7 expenses that are wasting your money

Buying something just because it's on sale or for an extended warranty can drain your wallet quickly.

As inflation pulls the price of everything up, it's important to keep a close eye on your spending. However, over time, even the most pocket-conscious people can find themselves spending more than they need.

Here are the 7 most common money traps, according to personal finance experts, and how to cut these expenses.

1. Bank fees

Things like ATM withdrawal fees or monthly service fees can add up to a lot of money in a year. In the US, according to a survey by Bankrate, the monthly fee for an interest-free checking account last year was more than $5. Meanwhile, fees with an interest-paying checking account can go up to more than $16.

Workaround: Switch to another bank. Bankrate says that nearly half of all checking accounts in the US have no monthly maintenance fees. In many cases, this fee can be more than the interest you receive.

2. Unnecessary discounts

We can't deny the joy of buying stuff for less than usual. However, buying unnecessary items just because they are on sale is another matter. This habit will eat away at your wallet very quickly.

Solution: Every time you want to buy something on sale, think for a day. Often the initial excitement to buy will gradually disappear. This is a very effective way to save money.

3. Subscribe to unused services

A Chase survey last year found that more than 70% of consumers waste more than $50 a month on services they don't want or need. On DealNews, consumer analyst Julie Ramhold said people often sign up for a free trial, then forget to cancel the subscription when the trial expires.

"These are often deducted automatically. And people often don't realize they're paying for things they don't even use," Ramhold said. "This is the fastest way to throw money out the window."

Workaround: Setting up automatic payments will keep you from being charged interest on late payments with your credit card. However, do not forget to check your monthly statement to cancel unnecessary expenses.

4. Leftovers

According to statistics from the Natural Resources Defense Council, about 40% of food in the US is not eaten. Although the amount of leftover food in your family may be lower, when we go out to eat, it is easy to waste food.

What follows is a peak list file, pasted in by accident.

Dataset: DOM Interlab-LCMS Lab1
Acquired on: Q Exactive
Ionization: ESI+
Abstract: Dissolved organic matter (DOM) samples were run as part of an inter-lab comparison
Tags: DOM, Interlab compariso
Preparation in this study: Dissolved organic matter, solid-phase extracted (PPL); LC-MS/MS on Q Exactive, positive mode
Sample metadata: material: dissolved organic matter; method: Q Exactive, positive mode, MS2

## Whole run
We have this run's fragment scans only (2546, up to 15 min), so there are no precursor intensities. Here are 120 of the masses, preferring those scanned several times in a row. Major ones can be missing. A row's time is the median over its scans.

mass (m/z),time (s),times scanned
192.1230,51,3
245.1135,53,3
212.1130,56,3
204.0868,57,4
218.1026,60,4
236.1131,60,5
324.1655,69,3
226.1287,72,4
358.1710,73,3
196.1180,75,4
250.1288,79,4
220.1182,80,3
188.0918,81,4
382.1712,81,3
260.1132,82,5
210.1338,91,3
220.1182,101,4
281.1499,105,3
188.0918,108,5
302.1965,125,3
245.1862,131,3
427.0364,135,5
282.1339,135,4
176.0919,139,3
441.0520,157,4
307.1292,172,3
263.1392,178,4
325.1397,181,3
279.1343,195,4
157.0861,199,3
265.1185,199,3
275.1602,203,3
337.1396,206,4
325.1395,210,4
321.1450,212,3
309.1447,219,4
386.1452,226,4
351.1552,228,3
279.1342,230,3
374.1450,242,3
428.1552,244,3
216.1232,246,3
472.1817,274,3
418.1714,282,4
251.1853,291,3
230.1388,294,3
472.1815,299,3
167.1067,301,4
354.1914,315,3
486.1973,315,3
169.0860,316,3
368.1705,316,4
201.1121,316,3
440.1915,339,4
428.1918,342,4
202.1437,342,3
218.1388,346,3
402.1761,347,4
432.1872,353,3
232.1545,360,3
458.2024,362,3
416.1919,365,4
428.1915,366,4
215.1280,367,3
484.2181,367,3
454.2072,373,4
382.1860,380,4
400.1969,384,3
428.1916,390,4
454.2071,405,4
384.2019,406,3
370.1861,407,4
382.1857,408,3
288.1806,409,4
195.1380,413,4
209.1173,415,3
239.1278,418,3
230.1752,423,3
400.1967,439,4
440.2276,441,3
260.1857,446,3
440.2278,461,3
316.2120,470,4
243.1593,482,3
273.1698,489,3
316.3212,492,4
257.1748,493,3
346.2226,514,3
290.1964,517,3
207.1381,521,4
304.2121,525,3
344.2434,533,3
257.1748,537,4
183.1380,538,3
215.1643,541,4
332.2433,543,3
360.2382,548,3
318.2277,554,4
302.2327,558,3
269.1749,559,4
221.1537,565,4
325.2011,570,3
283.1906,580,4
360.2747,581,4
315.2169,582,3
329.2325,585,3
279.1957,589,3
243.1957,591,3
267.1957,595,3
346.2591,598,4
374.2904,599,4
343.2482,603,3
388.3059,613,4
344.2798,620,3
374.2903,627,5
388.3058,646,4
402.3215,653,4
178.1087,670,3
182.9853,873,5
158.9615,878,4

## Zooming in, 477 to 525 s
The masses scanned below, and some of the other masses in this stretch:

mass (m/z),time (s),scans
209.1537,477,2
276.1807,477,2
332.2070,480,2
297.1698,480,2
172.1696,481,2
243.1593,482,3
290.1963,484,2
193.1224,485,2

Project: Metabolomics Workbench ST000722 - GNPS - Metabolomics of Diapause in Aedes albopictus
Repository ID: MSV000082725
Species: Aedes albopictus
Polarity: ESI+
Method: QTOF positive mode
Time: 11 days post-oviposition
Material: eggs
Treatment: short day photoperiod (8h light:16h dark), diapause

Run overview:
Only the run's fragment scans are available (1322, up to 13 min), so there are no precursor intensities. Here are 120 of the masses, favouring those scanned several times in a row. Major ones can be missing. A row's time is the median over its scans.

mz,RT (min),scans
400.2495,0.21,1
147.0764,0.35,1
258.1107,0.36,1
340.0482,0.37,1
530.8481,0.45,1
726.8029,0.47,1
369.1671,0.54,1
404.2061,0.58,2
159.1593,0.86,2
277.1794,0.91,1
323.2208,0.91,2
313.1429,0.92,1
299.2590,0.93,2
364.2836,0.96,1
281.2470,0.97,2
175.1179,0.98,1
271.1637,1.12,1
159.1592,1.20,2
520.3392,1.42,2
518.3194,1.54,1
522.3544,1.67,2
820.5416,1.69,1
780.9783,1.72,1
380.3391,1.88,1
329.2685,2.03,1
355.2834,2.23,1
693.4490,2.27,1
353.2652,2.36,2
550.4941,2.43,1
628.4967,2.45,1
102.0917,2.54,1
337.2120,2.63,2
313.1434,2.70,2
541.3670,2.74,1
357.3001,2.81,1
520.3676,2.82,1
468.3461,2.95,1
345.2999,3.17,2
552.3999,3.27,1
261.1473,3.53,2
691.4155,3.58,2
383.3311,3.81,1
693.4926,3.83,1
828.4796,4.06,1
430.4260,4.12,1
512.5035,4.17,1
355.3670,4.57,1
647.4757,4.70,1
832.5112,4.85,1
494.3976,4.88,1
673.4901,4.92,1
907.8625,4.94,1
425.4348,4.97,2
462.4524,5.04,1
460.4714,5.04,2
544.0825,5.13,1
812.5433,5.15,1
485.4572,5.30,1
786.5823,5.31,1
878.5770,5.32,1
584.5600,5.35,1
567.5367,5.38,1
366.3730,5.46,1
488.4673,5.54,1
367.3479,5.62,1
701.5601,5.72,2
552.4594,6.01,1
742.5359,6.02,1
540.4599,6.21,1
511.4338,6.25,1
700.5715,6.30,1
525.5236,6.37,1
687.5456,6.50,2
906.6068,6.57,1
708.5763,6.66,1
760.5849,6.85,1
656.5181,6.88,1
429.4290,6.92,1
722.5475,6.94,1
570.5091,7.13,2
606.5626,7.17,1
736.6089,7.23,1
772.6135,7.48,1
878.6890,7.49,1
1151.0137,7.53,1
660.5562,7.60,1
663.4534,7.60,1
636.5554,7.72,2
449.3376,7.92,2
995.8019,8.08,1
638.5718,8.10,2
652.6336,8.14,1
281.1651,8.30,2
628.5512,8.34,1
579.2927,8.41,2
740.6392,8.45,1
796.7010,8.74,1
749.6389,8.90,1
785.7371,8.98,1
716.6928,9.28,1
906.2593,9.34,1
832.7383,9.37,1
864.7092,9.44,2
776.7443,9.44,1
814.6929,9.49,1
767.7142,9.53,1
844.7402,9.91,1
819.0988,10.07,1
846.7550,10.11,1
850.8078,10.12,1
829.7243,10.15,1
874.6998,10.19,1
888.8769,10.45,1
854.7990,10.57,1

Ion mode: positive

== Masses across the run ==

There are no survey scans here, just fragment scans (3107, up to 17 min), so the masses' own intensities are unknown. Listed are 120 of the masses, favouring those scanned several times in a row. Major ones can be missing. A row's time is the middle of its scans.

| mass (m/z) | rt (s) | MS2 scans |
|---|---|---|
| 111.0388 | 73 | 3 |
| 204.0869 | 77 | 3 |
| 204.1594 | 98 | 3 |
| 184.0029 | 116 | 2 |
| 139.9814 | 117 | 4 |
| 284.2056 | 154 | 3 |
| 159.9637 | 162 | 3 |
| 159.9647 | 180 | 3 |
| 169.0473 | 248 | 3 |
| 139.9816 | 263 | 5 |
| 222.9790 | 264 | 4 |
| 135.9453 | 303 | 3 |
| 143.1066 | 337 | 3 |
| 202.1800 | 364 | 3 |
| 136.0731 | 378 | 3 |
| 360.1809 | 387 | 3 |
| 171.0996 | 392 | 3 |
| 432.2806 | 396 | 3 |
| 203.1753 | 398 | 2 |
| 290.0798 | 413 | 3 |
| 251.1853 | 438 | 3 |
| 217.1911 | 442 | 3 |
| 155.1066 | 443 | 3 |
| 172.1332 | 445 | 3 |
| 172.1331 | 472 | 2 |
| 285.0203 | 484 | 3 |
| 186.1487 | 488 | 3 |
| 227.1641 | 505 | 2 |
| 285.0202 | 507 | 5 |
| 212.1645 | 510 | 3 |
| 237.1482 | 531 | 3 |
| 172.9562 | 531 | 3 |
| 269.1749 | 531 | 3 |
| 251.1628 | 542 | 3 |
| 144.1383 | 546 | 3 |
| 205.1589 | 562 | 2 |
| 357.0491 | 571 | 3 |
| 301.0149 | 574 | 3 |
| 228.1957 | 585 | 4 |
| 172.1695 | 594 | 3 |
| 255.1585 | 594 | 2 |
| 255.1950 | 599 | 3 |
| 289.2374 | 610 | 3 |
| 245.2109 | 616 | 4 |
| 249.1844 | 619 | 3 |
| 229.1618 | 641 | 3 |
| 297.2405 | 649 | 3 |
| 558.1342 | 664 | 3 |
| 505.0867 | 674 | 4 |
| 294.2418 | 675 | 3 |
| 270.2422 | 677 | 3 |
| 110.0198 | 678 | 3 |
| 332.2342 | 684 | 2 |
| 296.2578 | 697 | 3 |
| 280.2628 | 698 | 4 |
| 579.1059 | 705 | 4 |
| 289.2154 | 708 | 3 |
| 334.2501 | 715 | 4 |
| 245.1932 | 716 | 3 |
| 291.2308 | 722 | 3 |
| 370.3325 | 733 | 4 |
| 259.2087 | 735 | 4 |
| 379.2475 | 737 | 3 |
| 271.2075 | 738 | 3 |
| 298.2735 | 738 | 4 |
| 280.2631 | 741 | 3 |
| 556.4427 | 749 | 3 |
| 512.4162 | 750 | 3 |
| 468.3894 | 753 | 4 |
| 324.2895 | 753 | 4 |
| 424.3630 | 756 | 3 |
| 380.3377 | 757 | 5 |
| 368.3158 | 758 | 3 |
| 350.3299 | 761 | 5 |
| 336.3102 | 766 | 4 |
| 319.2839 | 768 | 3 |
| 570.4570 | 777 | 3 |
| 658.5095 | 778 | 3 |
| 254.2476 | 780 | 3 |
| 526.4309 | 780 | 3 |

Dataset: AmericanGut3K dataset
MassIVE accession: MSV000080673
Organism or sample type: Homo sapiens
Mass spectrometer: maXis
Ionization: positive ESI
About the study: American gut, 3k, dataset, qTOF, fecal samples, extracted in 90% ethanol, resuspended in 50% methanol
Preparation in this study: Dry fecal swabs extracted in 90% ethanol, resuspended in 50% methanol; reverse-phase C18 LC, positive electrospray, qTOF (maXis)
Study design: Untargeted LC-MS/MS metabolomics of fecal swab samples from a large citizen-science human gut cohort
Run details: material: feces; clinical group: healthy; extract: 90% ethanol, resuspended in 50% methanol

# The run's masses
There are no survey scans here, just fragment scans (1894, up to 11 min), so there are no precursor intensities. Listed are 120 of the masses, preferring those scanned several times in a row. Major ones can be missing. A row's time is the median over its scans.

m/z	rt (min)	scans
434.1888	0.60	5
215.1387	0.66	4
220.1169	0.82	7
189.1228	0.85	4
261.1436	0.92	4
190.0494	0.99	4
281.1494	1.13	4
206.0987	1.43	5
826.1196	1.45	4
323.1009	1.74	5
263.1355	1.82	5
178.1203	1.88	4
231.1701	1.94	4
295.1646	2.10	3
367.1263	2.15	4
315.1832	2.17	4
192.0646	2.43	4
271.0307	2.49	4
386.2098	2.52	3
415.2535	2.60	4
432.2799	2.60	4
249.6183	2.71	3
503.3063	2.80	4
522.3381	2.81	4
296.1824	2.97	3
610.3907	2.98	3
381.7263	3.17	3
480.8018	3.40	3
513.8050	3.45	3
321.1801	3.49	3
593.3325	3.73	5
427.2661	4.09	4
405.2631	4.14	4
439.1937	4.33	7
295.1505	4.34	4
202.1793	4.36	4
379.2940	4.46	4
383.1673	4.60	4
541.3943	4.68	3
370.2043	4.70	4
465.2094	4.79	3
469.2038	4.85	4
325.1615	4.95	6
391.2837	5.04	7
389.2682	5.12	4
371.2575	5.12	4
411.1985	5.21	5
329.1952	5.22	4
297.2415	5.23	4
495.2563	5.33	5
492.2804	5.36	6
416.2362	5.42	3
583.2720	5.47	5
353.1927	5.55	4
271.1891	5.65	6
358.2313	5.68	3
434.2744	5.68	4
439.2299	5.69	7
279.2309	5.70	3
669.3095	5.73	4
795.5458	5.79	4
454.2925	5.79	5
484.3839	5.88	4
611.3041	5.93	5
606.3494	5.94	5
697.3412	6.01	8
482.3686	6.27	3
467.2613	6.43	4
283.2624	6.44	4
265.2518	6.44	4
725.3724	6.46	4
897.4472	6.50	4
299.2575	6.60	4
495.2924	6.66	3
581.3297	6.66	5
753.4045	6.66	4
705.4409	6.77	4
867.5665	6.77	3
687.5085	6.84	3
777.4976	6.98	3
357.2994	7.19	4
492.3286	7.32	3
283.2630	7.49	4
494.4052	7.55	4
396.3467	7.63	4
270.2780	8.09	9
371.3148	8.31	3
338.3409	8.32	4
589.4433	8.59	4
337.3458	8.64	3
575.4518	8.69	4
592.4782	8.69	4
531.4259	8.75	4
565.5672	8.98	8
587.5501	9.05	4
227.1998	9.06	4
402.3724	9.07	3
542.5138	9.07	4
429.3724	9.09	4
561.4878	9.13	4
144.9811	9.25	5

Solution: Take a close look at the refrigerator before you go shopping. Then, plan meals based on the items you have on hand. This will not only help you make sure your items don't go bad, but also limit the waste of new purchases.

5. Extended warranty

While extending warranties on cars, home appliances and other electronics can offset future repair costs, it's not always a good option for consumers, Ramhold said. . Sometimes, the warranty exceeds the repair cost, or the warranty package does not cover the problem you have.

Workaround: Instead of buying an extended warranty, consider saving money in case of an emergency repair.

6. Spending money on insurance

As with many other services, home and car insurance premiums often increase over time. If you've been buying insurance from the same place for the past few years, try to see if another company offers a more affordable plan.

"New customers often have incentives," says consumer savings expert Andrea Woroch, "You can find a contract with similar protections for less."

Solution: Search the web or ask someone knowledgeable about the problem. Another way is to buy home and car insurance from the same company to get a discount. Woroch says she recently saved up to $1,100 on insurance a year by applying these methods.

7. Credit card interest

High-interest loans and credit card interest cost the average American household $1,000 a year, according to the US Consumer Financial Protection Bureau. While credit cards are useful tools, they can be an expensive burden, dragging down your finances if you're in debt.

The fix: If you have debt, focus on paying it off as quickly as possible. "If you're having trouble with credit card debt, it's time to throw it away and use cash, or an ATM card," Ramhold says.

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